The next level of sug­ges­tion is more com­pli­cated, em­brac­ing as it does the huge prob­lem of how to make F1 less ex­pen­sive. It’s un­likely to hap­pen, but here goes. The key thing, I be­lieve, is to adopt the phi­los­o­phy Alan Gow has used in the Bri­tish Tour­ing Car Cham­pi­onship, of first estab­lish­ing where you want your se­ries to be. F1 has al­ways taken the op­po­site ap­proach, pick­ing up an ex­ist­ing car, cir­cuit or event and toy­ing with it ac­cord­ing to the fash­ion­able or po­lit­i­cal whims of the mo­ment.

Ul­ti­mately, as Lib­erty Me­dia will con­firm, the healthy fu­ture of F1 is about two things only: a mas­sive, ever-ex­pand­ing global au­di­ence, and the sport’s im­age. ‘Im­age’ is an all-em­brac­ing con­cept, of course, be­cause it in­cludes the mys­tique of such words as ‘Fer­rari’ and ‘For­mula’ but, in my view, it is not re­stricted to such lim­i­ta­tions as ‘tech­nol­ogy’ and ‘pro­to­types’.

Take a step back for a mo­ment and con­sider this great god ‘tech­nol­ogy’. F1 peo­ple swear by it, but is it ac­tu­ally good for busi­ness? What we’re re­ally talk­ing about is the lit­tle clause in the rule book that obliges any team rac­ing in F1 to de­sign and build their own car. That jewel goes back to the early 1980s, when the F1 team own­ers of the time – blood­ied by bat­tles with the FIA – erected ring-fences to pro­tect their bur­geon­ing em­pire – or their in­ter­est in the bur­geon­ing em­pire, to be pre­cise.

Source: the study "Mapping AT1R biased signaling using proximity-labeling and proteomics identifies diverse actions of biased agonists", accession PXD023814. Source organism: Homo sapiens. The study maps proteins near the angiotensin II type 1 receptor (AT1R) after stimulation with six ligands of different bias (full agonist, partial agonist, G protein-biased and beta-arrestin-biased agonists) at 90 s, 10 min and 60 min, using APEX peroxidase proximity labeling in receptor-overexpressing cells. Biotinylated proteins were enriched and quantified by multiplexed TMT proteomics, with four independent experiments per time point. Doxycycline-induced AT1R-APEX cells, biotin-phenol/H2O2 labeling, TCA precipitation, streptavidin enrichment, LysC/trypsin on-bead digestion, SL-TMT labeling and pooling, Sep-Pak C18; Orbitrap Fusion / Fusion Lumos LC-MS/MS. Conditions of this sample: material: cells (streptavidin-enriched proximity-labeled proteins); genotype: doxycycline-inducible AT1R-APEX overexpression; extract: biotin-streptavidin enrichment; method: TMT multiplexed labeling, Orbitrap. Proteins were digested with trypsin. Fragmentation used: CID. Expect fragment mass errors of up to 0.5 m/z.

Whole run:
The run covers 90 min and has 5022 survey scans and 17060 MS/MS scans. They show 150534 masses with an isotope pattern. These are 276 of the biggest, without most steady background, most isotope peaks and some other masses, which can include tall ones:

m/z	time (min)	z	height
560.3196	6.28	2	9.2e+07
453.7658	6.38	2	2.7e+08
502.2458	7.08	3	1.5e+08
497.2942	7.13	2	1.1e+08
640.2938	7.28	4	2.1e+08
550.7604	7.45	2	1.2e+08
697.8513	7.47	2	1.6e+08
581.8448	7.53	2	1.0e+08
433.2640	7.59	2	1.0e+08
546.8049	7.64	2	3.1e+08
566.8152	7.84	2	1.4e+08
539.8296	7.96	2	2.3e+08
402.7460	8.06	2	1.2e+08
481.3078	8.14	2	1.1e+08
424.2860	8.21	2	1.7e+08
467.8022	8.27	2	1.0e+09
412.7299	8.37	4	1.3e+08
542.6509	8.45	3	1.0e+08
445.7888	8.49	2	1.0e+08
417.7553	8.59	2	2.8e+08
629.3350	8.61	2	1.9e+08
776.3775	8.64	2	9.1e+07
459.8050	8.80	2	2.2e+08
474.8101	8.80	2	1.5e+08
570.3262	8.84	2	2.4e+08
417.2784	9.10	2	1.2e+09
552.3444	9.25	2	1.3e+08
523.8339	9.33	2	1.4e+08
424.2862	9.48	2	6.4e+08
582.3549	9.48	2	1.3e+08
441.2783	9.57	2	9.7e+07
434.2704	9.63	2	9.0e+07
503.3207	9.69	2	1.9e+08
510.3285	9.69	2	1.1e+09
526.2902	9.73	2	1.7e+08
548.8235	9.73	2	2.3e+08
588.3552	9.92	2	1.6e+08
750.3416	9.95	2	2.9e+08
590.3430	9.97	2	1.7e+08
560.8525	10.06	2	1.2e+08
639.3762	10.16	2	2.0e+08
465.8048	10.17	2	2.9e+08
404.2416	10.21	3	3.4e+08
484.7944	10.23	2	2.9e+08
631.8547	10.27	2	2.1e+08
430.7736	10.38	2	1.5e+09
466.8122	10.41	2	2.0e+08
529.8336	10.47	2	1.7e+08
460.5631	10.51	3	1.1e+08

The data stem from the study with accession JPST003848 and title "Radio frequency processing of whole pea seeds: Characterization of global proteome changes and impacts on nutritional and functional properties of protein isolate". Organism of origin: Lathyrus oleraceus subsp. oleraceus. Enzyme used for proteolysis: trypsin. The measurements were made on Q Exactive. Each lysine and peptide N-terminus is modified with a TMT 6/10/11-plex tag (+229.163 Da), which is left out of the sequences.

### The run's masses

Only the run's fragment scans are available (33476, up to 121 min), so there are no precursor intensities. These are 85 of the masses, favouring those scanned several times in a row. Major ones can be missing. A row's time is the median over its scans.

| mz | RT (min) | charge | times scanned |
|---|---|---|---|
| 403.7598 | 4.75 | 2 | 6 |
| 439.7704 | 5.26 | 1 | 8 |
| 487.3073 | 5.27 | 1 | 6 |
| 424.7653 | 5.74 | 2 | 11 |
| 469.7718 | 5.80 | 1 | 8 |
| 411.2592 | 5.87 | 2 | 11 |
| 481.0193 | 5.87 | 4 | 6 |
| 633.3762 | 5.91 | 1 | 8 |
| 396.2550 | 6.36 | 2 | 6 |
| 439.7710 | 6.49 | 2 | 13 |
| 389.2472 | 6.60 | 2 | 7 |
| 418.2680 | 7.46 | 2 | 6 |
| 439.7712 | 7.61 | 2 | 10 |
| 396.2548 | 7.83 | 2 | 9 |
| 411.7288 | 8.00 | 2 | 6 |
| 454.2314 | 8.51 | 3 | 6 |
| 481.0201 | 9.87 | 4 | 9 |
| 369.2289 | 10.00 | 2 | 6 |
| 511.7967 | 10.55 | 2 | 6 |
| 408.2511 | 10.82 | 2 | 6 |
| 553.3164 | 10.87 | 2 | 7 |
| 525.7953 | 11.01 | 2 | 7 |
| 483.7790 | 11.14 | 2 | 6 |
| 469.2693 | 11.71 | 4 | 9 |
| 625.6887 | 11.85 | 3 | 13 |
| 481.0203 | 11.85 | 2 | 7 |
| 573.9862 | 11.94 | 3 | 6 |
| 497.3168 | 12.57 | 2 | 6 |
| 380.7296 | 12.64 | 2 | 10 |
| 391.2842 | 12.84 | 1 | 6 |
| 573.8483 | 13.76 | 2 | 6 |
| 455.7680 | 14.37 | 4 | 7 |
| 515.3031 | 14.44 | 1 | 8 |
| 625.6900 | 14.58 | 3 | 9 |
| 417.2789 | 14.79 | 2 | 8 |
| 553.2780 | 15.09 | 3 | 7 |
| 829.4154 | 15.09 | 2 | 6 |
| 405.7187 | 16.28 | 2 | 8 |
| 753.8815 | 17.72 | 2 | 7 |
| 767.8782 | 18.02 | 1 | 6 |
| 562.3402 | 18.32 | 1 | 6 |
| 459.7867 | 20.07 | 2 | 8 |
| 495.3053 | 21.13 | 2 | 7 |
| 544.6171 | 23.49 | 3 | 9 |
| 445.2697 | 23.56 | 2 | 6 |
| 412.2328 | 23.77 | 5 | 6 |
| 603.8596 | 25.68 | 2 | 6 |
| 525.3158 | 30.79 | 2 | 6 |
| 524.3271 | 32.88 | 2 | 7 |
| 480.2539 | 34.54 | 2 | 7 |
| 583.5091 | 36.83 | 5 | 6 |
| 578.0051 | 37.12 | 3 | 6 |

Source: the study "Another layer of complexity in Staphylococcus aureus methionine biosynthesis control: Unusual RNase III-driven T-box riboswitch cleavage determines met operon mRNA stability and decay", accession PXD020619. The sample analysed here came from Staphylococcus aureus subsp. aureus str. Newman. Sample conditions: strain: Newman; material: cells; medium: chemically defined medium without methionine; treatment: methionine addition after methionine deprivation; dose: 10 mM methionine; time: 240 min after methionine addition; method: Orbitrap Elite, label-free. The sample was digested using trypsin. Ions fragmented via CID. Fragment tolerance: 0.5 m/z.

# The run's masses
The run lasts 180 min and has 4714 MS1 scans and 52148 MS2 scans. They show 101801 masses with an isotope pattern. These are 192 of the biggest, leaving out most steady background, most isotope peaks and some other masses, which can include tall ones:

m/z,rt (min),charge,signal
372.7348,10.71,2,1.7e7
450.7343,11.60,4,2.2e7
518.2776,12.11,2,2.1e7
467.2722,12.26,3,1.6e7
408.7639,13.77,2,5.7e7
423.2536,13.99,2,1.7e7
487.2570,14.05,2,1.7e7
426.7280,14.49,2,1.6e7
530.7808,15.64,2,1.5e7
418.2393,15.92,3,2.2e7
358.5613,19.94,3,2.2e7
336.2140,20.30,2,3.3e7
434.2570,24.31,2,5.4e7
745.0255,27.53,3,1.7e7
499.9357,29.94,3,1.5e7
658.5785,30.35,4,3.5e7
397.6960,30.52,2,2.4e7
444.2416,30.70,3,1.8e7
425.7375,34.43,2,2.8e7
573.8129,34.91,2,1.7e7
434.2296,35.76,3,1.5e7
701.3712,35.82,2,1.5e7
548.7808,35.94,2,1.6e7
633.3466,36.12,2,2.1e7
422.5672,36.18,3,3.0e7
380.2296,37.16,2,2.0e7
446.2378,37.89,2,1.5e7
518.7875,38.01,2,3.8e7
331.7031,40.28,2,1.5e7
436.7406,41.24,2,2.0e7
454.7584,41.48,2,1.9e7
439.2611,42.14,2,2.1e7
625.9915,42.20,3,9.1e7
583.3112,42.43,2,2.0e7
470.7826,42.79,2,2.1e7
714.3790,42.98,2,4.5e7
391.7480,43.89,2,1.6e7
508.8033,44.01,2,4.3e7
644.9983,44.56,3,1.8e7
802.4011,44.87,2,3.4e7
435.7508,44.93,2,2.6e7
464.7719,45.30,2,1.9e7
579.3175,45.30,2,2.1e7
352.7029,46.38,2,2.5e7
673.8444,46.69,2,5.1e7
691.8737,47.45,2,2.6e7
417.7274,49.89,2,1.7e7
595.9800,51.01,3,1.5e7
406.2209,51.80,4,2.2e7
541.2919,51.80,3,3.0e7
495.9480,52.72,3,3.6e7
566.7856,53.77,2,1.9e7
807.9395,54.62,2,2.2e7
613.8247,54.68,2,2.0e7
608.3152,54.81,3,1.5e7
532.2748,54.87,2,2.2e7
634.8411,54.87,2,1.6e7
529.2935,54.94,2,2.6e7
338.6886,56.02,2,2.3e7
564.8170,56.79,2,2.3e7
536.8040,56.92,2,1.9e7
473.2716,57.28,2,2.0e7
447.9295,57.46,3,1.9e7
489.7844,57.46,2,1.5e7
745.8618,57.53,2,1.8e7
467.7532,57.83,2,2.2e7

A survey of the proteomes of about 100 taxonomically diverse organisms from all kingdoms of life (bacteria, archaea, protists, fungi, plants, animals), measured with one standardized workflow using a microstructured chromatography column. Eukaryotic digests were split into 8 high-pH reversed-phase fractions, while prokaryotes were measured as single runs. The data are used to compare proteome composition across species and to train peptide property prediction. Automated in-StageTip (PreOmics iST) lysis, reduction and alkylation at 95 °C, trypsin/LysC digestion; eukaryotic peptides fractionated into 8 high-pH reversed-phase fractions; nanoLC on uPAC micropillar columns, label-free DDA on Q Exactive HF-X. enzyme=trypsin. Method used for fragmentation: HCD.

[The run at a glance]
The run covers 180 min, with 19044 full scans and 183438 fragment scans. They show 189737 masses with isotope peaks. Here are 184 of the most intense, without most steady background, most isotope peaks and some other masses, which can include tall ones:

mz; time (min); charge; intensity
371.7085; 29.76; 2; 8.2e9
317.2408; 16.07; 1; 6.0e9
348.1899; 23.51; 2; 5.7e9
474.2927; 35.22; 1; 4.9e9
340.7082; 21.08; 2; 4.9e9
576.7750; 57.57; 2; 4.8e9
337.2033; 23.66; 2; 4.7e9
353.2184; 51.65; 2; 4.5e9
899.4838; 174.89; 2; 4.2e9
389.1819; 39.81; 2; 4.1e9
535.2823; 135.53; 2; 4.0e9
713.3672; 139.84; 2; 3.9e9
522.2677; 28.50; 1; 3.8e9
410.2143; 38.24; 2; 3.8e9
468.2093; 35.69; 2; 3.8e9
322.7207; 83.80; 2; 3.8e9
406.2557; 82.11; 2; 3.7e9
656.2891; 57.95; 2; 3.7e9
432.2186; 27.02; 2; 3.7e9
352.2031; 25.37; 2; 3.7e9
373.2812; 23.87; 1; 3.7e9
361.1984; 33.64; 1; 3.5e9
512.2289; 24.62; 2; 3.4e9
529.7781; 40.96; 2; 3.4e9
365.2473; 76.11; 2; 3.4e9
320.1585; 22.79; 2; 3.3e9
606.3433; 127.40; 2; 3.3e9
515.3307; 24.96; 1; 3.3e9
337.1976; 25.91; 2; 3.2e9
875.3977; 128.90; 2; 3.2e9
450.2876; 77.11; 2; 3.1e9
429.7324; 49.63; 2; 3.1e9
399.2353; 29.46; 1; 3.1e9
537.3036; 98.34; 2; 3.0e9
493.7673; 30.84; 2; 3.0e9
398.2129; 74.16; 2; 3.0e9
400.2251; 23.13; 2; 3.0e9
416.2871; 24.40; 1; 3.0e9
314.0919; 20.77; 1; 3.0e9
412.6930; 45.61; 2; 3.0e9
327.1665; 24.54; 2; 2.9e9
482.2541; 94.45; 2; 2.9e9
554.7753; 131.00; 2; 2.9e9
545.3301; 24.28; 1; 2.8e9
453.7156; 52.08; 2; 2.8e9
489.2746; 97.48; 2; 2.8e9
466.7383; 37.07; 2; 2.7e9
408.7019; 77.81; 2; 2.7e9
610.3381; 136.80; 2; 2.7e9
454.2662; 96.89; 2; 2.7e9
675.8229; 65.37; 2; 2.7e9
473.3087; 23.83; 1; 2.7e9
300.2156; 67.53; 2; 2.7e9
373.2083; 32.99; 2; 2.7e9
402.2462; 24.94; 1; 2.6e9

Fer­rari, McLaren, Brab­ham, Lo­tus and Tyrrell were al­ways go­ing to build their own cars and be a part of F1, but the rest needed pro­tec­tion and Bernie was happy to give it be­cause he needed a united F1 that could be sold to race pro­mot­ers as a guar­an­teed com­mod­ity. So they came up with the rule that made it vir­tu­ally im­pos­si­ble for any­one new to come along. In 1977, re­mem­ber, Frank Wil­liams re­booted his ca­reer by buy­ing an


off-the-shelf March and run­ning it as a sin­gle-car en­try in se­lected races. Four years on, that was im­pos­si­ble: you had to be a con­struc­tor, you had to en­ter ev­ery race, and you had to do so with two cars. Exit the next Frank Wil­liams.